Follow along –

What is a topic model?

  • Topic models discover 'topics' that occur in a collection of text:
  • Statistics may be dull, but it has its moments.
  • 67% topic A, 33% topic B.
  • Please laugh.
  • 50% topic B, 50% topic C.
  • Laughing is good.
  • 100% topic C.

Towards topic interpretation

  • Each topic owns a different probability mass function over the same set of words (i.e. vocabulary).
  • Problem: Topics are not easily interpretable and vocabulary size is often very large. Where should we put our focus?
  • Typically, one produces a ranked list of words deemed important for understanding a given topic; but how should we measure importance?
  • Measure 1: \(p(w_i|z_j)\) – probability of word \(w_i\) given each topic \(z_j\).
  • Drawback: common words tend to appear near the top of such lists for multiple topics, making it hard to differentiate topics.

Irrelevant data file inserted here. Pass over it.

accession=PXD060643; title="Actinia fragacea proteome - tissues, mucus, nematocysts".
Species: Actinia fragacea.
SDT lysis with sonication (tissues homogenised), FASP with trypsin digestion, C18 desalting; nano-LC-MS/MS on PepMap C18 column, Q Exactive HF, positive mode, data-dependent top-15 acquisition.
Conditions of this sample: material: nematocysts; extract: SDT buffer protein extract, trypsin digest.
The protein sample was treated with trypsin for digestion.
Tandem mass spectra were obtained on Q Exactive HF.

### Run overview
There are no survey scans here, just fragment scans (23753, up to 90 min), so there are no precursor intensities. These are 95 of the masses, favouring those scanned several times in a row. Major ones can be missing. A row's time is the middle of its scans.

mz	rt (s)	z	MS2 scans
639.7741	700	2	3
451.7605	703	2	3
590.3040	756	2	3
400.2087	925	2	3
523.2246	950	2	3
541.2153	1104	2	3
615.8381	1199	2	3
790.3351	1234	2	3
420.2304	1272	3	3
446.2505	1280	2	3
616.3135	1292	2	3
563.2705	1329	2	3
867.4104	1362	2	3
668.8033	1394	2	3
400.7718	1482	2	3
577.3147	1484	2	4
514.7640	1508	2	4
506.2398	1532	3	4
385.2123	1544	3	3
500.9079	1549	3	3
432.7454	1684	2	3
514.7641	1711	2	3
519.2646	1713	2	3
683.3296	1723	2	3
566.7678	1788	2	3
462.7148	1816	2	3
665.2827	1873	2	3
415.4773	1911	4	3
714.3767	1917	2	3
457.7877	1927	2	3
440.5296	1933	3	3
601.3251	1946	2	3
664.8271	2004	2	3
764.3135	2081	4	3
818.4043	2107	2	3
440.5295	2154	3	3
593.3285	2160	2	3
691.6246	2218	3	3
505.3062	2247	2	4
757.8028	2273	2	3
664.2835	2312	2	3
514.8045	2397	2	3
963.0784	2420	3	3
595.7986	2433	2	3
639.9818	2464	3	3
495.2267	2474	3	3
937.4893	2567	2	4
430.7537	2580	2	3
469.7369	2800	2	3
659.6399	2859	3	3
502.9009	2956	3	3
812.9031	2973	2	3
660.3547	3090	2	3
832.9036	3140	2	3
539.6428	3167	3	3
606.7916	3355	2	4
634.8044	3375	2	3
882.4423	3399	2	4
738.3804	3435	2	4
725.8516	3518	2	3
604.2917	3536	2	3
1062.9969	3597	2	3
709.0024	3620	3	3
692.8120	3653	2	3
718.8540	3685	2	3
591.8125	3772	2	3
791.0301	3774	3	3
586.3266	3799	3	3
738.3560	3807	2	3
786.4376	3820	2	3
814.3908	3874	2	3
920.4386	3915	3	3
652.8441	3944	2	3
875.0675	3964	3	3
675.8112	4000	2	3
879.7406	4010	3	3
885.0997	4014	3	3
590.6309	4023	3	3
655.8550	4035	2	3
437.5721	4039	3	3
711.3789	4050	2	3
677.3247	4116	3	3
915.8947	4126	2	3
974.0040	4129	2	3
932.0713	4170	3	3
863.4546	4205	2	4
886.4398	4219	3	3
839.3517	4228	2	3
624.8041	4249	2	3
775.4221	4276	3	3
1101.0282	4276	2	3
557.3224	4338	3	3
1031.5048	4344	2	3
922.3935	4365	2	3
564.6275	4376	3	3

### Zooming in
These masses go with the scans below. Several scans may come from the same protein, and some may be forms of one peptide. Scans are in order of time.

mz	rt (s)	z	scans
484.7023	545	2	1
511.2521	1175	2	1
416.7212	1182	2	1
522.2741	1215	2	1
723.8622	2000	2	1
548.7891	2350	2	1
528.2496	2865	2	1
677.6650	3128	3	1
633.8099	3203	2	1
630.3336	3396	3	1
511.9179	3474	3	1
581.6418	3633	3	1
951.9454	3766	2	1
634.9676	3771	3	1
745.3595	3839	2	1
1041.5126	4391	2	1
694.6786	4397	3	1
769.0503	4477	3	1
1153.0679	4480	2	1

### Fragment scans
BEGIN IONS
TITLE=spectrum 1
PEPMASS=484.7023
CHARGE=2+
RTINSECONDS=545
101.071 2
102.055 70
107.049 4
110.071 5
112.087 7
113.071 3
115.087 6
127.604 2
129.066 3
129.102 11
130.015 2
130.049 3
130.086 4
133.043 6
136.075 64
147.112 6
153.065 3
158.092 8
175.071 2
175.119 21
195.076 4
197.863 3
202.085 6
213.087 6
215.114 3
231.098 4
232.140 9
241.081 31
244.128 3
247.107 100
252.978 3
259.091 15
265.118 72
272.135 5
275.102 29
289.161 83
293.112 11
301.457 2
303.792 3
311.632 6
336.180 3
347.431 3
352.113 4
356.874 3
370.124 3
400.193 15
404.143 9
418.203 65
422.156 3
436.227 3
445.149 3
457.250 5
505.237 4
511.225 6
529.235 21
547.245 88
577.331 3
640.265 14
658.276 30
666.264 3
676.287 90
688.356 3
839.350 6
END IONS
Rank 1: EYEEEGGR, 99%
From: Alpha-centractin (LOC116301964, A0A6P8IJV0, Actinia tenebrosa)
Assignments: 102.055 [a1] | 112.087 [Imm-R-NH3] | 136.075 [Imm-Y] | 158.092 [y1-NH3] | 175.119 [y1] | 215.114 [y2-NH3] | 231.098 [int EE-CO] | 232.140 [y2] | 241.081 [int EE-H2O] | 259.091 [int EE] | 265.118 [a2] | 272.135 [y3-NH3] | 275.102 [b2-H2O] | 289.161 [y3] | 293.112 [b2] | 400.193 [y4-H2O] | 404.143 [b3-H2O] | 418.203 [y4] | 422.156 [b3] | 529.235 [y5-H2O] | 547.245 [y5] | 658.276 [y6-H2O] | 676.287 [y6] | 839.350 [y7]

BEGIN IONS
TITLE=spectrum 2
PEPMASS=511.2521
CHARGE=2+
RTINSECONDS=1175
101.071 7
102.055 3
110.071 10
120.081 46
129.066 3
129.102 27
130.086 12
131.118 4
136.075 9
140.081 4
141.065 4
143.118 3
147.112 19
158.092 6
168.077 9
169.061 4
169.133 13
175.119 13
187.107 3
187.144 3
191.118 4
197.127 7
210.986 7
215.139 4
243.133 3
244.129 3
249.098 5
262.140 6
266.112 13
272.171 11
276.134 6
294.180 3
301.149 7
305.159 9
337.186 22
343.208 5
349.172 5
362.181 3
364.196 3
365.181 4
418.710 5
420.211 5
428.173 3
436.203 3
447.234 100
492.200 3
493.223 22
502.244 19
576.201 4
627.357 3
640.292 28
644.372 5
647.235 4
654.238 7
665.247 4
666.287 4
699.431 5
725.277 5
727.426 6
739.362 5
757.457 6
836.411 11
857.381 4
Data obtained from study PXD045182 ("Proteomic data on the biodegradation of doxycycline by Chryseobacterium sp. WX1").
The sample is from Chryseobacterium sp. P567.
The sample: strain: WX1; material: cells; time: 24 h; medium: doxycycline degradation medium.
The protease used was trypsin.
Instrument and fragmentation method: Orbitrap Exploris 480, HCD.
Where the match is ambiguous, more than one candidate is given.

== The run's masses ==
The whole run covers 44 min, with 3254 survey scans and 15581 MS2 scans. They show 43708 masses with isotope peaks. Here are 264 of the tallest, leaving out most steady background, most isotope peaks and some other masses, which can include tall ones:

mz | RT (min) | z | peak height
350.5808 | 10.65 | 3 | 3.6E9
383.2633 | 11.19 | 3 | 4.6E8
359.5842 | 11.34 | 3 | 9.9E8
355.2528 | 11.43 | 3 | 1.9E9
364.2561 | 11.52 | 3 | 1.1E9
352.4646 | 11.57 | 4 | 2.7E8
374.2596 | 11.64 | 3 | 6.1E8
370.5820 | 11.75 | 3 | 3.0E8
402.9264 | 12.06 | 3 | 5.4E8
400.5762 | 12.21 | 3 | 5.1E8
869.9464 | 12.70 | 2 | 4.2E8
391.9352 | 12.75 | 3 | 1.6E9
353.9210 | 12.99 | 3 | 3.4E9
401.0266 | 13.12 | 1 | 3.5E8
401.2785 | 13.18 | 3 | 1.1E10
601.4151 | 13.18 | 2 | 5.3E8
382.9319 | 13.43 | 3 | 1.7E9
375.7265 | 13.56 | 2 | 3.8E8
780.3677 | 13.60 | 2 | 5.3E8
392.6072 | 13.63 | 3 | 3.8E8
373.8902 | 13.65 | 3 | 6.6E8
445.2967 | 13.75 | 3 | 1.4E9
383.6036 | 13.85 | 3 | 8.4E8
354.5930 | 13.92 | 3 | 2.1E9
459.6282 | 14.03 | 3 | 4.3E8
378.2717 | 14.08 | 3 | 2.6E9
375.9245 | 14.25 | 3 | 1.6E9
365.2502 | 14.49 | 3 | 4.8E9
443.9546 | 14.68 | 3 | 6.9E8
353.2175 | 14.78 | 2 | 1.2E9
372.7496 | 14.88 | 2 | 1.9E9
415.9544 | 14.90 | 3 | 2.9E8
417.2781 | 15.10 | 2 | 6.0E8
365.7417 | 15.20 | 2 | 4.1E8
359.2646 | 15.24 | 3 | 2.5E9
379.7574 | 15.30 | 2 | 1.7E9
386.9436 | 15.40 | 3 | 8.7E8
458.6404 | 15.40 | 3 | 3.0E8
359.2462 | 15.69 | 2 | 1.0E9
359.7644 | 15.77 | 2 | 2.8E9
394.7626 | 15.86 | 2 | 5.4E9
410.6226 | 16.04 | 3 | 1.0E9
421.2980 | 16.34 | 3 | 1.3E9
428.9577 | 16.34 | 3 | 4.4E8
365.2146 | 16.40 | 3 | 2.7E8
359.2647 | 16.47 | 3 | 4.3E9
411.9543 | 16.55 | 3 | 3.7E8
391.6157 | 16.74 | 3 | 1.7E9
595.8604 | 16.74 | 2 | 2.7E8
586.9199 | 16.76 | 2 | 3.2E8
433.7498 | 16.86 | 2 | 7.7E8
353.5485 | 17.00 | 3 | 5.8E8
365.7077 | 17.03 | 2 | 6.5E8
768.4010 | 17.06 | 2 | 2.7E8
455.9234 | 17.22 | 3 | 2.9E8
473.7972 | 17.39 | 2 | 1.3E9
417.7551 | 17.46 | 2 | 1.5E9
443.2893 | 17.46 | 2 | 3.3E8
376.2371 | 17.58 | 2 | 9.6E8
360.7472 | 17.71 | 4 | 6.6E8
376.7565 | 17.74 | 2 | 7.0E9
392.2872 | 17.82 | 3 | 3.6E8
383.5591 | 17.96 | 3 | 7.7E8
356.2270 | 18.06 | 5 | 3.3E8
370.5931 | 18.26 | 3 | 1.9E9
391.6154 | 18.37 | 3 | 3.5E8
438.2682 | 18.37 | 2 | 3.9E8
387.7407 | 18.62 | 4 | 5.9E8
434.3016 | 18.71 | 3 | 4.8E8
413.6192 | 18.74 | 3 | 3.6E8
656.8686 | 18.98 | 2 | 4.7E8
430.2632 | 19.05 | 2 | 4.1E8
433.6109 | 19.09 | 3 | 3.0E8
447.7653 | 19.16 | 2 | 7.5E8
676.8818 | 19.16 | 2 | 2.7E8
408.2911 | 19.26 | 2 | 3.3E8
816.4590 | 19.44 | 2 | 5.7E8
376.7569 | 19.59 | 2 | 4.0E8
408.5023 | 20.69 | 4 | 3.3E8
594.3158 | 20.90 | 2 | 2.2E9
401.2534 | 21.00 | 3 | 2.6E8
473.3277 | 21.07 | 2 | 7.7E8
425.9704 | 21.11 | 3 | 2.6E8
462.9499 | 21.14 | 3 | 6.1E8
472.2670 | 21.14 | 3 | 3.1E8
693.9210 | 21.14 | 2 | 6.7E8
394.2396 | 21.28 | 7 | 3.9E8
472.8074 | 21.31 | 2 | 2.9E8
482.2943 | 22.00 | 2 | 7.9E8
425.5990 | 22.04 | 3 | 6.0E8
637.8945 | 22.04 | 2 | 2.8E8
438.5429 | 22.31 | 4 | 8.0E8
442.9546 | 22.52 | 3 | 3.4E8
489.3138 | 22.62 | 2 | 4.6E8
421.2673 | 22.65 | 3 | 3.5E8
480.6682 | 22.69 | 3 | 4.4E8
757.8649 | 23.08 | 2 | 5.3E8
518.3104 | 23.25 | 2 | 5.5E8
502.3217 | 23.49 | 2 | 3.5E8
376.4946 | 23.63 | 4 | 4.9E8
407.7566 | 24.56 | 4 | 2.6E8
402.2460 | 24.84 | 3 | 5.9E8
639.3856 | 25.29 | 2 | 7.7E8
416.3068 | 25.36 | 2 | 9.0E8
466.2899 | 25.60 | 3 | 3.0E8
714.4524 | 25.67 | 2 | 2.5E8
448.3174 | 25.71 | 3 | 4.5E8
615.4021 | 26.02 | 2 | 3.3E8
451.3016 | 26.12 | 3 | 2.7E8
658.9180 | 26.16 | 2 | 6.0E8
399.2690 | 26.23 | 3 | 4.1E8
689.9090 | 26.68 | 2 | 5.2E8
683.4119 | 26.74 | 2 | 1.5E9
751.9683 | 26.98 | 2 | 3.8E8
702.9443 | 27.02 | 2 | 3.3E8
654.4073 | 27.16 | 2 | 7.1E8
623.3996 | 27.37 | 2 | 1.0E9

• Measure 2: \(\text{lift} = \frac{p(w_i|z_j)}{p(w_i)}\) where \(p(w_i)\) is overall probability of word \(w_i\).
  • Drawback: Rare words tend to receive too high of a ranking.
  • We believe that a compromise between these two measures can aid topic interpretation: \[ \text{relevance} = \lambda * p(w_i|z_j) + (1 - \lambda) * \text{lift} \]

User study

A few remarks

  • We anticipate this 'optimal' value of \(\lambda\) will vary for different datasets.
  • For this reason, it is nice to have an interactive tool that quickly iterates through word rankings (based on different values of \(\lambda\)).
  • The R package LDAvis makes it easy to create an interactive visualizations to aid topic interpretation.

Some links